Before I even begin this post, let me advance the disclaimer right off the bat: Despite the title of this post, there is no sure-fire way to fire an employee without getting sued. Indeed, the title is a bit of a misnomer.  It’s often been paraphrased that anyone can sue anyone else for anything at… Continue Reading

When Parent Has Been Unlawfully Fired, Can Kids Sue Employer? Court Overrules Precedent

Posted in Discrimination & Harassment, Highlight, Human Resources (HR) Compliance, Litigation, Wage & Hour

The Connecticut Law Tribune reported earlier this month on a new Connecticut Supreme Court case that, for the first time, allowed claims brought by kids to proceed based on injuries suffered by their parents. Plaintiffs’ lawyers have a new weapon in their arsenal. The state Supreme Court, in a split decision, has ruled that Connecticut… Continue Reading

When Reviewing a Reinstatement Decision by an Arbitrator, Consider Over a Dozen Factors

Posted in Highlight, Labor Law & NLRB, Litigation

If you like getting lost on roads with your head spinning on which way to go, this is your post.  (Everyone else, well, try to keep up.) I recap a case for companies with unions to pay attention to. Let’s start with this example: Employee X is required by law to report suspected abuse in her job. She fails… Continue Reading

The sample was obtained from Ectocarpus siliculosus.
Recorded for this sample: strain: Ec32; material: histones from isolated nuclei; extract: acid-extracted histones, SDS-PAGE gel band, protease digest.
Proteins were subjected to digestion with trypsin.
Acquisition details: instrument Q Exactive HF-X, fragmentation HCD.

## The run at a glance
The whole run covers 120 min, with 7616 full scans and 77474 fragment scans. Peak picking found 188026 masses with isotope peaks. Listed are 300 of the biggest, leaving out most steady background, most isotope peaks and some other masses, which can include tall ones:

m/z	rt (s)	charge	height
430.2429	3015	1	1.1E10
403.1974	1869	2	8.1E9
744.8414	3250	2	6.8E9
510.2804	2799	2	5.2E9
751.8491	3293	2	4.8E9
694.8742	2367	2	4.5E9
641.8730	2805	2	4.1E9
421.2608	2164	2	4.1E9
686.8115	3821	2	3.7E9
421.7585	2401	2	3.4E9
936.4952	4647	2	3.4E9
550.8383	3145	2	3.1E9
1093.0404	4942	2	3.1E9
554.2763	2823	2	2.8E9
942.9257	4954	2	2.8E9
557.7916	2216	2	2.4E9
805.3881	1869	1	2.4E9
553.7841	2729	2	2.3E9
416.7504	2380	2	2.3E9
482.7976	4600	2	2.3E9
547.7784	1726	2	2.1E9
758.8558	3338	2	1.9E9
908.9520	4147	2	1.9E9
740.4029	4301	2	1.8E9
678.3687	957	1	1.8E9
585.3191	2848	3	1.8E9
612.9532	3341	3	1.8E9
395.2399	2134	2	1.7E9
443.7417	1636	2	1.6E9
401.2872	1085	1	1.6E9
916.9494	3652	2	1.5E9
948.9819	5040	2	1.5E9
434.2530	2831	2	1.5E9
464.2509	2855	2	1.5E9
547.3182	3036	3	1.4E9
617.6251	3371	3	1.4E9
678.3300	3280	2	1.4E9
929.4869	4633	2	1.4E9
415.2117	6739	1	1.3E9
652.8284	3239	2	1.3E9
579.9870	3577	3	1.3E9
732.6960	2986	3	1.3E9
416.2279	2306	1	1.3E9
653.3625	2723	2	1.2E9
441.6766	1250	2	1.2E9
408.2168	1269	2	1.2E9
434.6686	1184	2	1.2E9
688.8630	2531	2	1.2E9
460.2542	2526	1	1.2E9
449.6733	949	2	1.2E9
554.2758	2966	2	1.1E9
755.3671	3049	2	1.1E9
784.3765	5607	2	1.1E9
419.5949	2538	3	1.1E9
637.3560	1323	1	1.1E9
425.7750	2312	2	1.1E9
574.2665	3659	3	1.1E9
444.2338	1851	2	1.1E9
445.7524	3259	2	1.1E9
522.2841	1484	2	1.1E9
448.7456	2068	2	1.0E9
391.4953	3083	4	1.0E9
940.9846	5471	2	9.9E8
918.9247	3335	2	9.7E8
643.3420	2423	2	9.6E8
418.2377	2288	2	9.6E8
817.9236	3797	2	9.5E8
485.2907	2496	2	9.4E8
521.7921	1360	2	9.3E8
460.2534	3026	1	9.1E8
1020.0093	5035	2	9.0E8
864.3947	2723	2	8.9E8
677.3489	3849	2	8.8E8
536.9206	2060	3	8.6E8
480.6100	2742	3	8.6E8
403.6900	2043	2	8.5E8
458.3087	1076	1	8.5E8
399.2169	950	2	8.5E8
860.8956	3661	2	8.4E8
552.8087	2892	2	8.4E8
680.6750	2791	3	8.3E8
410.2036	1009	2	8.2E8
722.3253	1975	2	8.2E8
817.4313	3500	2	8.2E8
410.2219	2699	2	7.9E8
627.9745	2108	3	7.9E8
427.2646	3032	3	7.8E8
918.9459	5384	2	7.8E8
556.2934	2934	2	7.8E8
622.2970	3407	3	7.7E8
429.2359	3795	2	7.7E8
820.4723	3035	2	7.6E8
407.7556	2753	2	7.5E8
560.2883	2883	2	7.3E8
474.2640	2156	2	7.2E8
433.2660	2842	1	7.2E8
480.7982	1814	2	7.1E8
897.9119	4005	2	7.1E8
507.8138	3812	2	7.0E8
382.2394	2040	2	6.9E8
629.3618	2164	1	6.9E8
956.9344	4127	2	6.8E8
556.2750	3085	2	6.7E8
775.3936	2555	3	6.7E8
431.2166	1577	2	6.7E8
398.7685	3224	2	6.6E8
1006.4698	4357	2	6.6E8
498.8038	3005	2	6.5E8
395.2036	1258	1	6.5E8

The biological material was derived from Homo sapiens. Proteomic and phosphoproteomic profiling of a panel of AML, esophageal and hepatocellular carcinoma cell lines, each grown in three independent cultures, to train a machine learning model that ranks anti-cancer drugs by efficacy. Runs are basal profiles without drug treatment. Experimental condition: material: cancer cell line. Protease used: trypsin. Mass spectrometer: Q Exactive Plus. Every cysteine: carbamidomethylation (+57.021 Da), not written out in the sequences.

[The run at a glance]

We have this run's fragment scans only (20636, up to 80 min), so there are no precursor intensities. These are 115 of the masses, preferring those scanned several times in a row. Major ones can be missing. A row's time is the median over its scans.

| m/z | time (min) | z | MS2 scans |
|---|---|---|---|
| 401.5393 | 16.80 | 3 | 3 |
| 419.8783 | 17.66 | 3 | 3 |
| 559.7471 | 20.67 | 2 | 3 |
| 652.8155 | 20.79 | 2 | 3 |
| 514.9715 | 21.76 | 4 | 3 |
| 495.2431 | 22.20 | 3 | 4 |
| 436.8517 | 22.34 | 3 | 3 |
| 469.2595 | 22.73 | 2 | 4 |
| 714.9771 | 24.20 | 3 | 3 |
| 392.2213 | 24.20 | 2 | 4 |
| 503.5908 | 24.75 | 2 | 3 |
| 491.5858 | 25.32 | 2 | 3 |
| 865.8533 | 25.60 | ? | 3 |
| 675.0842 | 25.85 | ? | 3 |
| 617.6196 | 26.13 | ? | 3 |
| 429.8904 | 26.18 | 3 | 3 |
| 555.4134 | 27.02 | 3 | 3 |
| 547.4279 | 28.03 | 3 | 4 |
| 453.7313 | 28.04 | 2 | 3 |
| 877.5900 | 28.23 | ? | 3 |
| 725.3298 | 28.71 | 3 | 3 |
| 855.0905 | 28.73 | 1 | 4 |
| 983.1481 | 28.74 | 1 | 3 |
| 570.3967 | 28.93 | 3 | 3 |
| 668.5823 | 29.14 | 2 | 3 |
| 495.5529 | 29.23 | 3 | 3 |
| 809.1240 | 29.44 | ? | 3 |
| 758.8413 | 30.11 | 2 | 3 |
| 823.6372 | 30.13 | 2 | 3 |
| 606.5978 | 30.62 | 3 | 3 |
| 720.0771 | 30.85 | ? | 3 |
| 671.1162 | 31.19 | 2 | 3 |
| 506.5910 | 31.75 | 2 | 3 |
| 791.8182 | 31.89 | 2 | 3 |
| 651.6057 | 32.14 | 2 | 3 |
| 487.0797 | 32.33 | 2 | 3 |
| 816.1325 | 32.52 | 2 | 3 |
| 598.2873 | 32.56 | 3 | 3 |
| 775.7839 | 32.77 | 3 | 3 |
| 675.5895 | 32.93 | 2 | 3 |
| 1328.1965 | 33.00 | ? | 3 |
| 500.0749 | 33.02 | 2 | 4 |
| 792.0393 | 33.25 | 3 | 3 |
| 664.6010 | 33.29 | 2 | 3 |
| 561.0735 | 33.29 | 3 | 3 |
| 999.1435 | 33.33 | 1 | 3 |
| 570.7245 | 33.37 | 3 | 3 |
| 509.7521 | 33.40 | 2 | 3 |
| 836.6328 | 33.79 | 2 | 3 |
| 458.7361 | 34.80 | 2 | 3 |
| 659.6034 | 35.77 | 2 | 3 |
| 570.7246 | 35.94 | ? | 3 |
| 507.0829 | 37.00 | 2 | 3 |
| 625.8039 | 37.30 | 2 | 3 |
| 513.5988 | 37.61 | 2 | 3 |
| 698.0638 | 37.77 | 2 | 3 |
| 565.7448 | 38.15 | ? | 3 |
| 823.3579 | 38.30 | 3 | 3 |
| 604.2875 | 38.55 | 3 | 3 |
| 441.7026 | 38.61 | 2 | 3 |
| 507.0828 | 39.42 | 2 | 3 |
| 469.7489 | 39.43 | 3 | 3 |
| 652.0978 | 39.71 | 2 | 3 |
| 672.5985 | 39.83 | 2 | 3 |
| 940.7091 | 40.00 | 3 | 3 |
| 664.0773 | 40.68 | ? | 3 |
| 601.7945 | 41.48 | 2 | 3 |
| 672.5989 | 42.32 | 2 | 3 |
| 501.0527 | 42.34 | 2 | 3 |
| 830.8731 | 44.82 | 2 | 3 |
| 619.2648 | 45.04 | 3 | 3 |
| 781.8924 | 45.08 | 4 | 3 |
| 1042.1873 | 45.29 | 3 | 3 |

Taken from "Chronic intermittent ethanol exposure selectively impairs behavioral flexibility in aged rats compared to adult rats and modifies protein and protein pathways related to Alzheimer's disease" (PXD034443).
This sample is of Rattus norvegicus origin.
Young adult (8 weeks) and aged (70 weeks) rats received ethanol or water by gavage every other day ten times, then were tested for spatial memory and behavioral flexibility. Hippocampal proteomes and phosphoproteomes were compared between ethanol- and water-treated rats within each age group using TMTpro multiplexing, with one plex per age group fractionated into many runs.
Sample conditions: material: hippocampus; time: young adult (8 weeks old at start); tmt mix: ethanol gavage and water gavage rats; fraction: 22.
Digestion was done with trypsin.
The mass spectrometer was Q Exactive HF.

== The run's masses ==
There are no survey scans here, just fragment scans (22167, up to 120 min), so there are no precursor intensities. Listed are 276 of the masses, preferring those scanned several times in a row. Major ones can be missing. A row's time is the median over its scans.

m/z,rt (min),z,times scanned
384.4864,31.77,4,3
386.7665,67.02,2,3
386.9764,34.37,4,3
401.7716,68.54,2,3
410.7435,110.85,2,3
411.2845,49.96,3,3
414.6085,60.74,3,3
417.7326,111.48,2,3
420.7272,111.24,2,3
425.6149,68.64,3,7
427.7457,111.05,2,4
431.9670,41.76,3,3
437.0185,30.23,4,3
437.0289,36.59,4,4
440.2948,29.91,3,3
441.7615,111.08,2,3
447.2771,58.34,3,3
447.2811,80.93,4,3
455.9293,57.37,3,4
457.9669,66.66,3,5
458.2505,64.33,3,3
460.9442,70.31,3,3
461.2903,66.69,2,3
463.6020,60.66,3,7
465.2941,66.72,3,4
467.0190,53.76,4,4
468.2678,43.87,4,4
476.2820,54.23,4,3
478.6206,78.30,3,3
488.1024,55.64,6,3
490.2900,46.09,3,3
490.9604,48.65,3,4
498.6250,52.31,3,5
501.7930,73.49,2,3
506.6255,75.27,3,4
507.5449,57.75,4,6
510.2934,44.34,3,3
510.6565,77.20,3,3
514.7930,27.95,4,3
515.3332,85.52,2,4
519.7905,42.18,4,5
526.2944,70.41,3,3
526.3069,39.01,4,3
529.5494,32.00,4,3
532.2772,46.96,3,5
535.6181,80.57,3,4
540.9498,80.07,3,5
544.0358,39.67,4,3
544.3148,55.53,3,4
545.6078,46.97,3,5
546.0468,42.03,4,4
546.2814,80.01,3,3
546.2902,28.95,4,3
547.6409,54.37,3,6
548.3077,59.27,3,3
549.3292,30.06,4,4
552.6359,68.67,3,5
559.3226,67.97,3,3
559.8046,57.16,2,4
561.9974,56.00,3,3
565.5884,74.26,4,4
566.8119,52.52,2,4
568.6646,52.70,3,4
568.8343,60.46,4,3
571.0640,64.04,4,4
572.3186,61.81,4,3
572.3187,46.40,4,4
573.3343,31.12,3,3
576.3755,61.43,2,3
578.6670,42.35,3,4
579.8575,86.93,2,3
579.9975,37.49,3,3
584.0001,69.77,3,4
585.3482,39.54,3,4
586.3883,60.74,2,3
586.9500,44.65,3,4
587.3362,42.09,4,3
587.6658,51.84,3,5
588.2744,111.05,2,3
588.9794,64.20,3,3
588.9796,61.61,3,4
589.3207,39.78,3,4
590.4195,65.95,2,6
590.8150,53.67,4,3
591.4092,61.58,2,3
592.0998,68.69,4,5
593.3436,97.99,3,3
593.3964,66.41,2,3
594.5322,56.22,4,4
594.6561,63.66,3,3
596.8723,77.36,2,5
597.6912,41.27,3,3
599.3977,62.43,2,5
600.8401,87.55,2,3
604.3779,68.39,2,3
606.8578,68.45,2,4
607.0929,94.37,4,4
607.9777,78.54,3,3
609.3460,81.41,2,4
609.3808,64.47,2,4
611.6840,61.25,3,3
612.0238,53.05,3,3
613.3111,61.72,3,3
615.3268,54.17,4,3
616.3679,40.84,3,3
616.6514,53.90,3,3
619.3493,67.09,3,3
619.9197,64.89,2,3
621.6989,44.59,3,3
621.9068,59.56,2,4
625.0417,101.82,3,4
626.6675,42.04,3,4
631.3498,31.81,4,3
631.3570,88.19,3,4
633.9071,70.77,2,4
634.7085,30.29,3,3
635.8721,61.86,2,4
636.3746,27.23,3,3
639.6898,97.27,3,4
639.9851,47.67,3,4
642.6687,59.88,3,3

“Just Give Me a Reason” Not Enough to Satisfy Just Cause Provision

Posted in Highlight, Human Resources (HR) Compliance, Litigation, Manager & HR Pro’s Resource Center

I’m a big P!nk (yes, the exclamation point) fan. One of her most recent hits, is a song “Just Give Me A Reason”. Somehow, reading a new Appellate Court case that will be officially released tomorrow, this song title kept sticking in my brain. The case, Madigan v. Housing Authority of East Hartford (download here), revolves… Continue Reading

Use of Marijuana On Duty Still Justifies Termination, Says Court

Posted in Highlight

With all the talk about the state’s implementation of medical marijuana laws, it’s easy to wonder what impact those laws will have on terminating employees who use marijuana on the job. One recent Superior Court decision gave a pretty clear answer for state employees: None.  In other words, for employers: Fire Away. That, of course, simplifies… Continue Reading

Not Every Action By Employers Can Be the Basis of a Lawsuit